As Simon Moores, chief executive of Benchmark Mineral Intelligence, put it, “Considering it takes seven years to build a mine and refining plant but only 24 months to build a battery plant, the best part of this decade is needed to establish an entirely new industry in the United States.”
Domestic hydrogen production will get a major boost from the new law, which creates incentives for production of both blue hydrogen (produced from fossil fuels with carbon capture) and green hydrogen (produced from water using renewable energy). The production tax credit increases in tiers based on the lifecycle carbon emissions per kilogram of hydrogen produced.
Blue hydrogen producers capturing most of their carbon emissions will see benefits from the lower tiers, while the credit for green hydrogen producers will increase to as much as $3/kg if they also meet wage requirements.
These wage requirements stipulate that any laborers and mechanics employed in the construction of their projects are paid prevailing wages in the locality of their projects as determined by the Secretary of Labor. Qualified facilities must also ensure no fewer than the “applicable percentage” of total labor hours are performed by qualified apprentices. The applicable percentage is 10% for projects beginning construction before 2023, 12.5% before 2023, and 15% for 2024 onwards. Each contractor and subcontractor who employs four or more individuals to perform construction must employ at least one qualified apprentice.
Following the lead of many state-level solar programs, the IRA places a much-needed emphasis on community benefit while creating additional financial incentive for solar projects less than 5 megawatts. “The expansion of the solar investment tax credit will spur historic investment into low and moderate income communities, as it will financially incentivize developers to construct vital infrastructure in those communities that have been hit hardest by the shift away from fossil fuels,” said Adam Woda, Community Solar Lead at EDPR NA Distributed Generation.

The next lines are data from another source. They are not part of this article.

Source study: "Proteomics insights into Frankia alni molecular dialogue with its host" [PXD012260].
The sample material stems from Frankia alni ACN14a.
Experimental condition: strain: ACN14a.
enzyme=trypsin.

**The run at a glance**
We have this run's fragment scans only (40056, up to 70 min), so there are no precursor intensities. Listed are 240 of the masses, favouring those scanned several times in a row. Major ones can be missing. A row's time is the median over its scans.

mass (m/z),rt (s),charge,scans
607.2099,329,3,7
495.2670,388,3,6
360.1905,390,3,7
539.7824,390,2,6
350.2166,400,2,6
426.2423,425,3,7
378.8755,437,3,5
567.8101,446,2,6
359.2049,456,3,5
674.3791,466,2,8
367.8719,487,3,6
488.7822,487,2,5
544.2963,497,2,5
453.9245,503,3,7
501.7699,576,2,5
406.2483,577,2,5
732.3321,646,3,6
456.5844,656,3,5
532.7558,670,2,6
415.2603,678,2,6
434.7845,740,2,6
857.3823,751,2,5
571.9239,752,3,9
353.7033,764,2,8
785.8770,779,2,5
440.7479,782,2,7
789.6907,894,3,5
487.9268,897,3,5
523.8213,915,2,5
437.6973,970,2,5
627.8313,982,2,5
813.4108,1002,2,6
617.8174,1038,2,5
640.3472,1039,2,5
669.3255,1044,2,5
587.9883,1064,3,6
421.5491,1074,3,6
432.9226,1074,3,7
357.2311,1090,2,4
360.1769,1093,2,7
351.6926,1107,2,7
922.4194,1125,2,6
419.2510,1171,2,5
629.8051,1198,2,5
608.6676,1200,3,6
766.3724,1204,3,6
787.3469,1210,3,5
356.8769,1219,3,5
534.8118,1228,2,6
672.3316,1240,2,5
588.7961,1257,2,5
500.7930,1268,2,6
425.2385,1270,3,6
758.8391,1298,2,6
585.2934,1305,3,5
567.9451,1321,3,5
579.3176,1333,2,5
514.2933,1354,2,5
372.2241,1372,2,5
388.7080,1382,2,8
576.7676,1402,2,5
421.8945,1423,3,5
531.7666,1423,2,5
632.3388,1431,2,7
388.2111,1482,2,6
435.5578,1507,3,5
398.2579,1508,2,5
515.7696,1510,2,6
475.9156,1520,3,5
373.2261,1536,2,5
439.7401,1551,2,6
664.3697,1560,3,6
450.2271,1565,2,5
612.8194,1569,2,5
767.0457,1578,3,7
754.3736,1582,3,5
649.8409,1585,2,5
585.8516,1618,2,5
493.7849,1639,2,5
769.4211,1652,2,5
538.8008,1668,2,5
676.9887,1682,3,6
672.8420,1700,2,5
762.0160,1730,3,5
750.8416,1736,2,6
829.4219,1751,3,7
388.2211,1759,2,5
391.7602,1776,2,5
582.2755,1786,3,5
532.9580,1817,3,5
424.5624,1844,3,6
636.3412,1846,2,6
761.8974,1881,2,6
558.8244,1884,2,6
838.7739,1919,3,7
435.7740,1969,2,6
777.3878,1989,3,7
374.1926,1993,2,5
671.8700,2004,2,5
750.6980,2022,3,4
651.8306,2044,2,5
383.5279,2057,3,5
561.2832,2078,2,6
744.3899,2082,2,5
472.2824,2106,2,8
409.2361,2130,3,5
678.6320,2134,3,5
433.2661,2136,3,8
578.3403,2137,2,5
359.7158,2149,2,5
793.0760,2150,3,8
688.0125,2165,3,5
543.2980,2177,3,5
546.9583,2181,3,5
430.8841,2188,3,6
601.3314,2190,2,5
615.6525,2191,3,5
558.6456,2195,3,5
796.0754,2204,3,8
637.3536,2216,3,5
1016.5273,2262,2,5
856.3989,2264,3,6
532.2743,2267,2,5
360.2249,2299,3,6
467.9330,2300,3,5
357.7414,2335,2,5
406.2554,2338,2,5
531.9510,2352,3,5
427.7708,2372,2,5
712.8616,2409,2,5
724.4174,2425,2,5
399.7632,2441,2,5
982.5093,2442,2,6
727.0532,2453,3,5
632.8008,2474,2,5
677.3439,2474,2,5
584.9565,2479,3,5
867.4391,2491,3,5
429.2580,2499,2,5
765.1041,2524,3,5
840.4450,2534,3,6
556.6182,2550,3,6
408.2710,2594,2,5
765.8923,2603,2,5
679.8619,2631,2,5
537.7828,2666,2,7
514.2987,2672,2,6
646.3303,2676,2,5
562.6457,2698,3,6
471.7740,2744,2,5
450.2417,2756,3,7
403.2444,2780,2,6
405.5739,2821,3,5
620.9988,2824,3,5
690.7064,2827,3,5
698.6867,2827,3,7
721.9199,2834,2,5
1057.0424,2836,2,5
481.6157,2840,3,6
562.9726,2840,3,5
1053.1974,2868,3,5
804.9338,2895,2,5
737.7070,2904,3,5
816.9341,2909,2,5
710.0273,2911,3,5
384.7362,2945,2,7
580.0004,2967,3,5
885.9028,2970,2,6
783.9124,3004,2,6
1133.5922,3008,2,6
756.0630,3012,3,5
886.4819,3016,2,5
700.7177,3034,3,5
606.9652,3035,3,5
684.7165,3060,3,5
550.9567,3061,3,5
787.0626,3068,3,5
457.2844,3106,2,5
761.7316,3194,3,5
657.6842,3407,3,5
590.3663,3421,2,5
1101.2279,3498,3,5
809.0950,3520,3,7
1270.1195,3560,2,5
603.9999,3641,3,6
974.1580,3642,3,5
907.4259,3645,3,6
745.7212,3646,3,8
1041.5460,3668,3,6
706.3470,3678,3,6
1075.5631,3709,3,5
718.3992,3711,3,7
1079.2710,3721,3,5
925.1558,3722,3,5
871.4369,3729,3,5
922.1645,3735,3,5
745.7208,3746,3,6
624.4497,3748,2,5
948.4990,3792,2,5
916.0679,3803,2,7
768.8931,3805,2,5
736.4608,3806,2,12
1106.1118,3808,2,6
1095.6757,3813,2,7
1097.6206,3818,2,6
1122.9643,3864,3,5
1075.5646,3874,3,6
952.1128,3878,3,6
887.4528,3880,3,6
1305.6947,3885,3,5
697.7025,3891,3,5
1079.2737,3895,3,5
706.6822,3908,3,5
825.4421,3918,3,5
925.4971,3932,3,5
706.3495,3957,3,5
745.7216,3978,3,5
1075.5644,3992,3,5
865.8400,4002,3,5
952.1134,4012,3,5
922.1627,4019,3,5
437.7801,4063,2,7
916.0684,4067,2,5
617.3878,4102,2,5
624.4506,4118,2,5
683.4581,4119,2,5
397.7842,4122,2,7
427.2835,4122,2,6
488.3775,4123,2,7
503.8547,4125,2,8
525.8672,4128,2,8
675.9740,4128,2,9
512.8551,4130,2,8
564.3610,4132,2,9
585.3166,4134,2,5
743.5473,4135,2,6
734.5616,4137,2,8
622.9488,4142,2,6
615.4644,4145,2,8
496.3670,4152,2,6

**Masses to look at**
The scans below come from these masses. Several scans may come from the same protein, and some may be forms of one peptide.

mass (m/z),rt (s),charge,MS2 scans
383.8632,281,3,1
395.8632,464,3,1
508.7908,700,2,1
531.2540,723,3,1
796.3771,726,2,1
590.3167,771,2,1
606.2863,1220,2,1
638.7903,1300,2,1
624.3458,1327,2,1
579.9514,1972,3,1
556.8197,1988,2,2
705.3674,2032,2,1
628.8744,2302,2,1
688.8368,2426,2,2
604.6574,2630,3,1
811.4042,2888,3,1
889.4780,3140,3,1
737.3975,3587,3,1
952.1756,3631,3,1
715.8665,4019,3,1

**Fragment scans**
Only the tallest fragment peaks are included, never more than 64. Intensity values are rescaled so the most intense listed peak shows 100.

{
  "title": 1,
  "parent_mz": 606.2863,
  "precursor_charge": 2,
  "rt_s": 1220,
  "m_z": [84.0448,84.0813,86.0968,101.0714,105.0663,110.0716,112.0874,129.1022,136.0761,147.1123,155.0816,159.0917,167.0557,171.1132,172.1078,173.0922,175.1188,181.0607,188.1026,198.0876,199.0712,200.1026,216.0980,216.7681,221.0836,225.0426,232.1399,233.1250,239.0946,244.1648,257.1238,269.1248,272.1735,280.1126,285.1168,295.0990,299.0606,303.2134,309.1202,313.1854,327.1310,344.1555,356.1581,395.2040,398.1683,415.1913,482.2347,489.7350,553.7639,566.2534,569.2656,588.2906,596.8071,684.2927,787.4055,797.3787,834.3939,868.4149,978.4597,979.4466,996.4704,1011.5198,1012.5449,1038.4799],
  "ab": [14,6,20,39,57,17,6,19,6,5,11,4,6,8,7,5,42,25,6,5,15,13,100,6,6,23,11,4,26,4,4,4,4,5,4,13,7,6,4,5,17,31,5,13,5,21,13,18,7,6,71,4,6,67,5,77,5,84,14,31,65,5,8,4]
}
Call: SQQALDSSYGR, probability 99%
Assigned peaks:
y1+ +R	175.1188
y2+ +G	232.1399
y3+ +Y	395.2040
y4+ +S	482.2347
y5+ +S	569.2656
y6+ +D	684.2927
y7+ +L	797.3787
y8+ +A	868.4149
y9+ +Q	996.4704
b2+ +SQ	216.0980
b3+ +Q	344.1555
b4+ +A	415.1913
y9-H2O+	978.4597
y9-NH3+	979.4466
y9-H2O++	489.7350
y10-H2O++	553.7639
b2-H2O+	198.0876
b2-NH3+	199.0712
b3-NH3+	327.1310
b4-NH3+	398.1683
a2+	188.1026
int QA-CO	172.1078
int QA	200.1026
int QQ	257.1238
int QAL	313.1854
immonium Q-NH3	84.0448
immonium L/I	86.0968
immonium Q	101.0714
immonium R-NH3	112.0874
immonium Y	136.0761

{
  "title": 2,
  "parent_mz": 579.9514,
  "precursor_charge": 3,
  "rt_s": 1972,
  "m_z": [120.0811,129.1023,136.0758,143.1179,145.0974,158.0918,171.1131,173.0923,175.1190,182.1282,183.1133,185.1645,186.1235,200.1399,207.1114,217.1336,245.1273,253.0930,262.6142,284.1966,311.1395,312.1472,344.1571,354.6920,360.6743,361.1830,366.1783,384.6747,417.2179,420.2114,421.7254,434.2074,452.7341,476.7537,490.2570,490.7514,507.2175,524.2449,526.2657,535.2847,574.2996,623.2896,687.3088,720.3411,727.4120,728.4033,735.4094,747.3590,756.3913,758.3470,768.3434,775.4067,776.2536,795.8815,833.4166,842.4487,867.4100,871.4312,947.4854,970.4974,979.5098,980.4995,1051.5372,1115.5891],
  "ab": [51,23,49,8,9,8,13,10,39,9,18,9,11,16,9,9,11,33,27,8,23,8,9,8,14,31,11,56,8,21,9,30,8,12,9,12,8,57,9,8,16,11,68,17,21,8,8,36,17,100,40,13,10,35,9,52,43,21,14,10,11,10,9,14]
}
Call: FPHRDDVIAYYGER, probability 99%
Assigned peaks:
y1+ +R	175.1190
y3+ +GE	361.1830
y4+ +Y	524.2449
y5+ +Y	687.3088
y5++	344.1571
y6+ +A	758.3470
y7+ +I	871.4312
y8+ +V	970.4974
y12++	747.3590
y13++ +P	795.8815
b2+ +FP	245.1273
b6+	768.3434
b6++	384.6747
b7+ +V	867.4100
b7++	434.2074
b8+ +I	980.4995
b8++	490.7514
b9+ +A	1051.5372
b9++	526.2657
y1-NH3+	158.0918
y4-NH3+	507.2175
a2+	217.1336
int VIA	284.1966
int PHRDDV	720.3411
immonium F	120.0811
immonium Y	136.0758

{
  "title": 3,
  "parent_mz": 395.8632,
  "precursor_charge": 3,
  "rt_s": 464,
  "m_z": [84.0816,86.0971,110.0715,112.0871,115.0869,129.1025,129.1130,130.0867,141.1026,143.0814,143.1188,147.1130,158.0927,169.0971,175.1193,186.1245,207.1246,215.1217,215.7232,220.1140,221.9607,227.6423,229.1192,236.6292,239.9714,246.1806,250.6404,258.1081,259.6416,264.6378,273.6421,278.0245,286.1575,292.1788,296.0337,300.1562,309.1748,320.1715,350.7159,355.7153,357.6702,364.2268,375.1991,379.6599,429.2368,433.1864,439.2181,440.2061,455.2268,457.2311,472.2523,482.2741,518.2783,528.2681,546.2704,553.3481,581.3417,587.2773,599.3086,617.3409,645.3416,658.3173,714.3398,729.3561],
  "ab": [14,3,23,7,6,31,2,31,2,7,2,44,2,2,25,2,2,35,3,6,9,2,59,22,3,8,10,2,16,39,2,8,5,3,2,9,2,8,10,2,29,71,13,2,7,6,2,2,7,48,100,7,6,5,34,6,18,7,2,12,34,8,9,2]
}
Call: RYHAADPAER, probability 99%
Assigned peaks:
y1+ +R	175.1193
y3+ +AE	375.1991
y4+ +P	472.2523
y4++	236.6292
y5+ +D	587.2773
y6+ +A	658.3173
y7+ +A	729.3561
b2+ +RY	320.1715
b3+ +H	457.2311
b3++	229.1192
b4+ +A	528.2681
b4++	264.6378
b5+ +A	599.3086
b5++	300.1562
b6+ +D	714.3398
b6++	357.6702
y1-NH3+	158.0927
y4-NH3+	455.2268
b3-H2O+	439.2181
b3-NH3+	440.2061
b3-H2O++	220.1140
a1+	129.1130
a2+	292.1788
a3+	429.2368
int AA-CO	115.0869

He also noted that, “The added focus on distributed generation will help to facilitate an expedited rollout of renewables onto the grid and transmission system with the full backing of the tax equity market, since investors can now monetize a full suite of new incentives geared towards this segment.”
The new law also allows taxpayers receiving credits for clean hydrogen, CCS, and advanced manufacturing to opt into a direct pay program, immediately funding projects without needing to wait for an eventual tax refund. Although direct pay only covers the first 5 years after the project comes online, the bill should also help to support growth in the tax equity market by allowing credits to be sold; currently companies without tax liabilities are unable to take advantage of credits.
The U.S. has a long way to go to achieve the emissions targets we have committed to, but this bill creates a framework which will hopefully bring us much closer over the next few years, while promoting investment in domestic cleantech production.
The views and opinions expressed herein are the views and opinions of the author and do not necessarily reflect those of Nasdaq, Inc.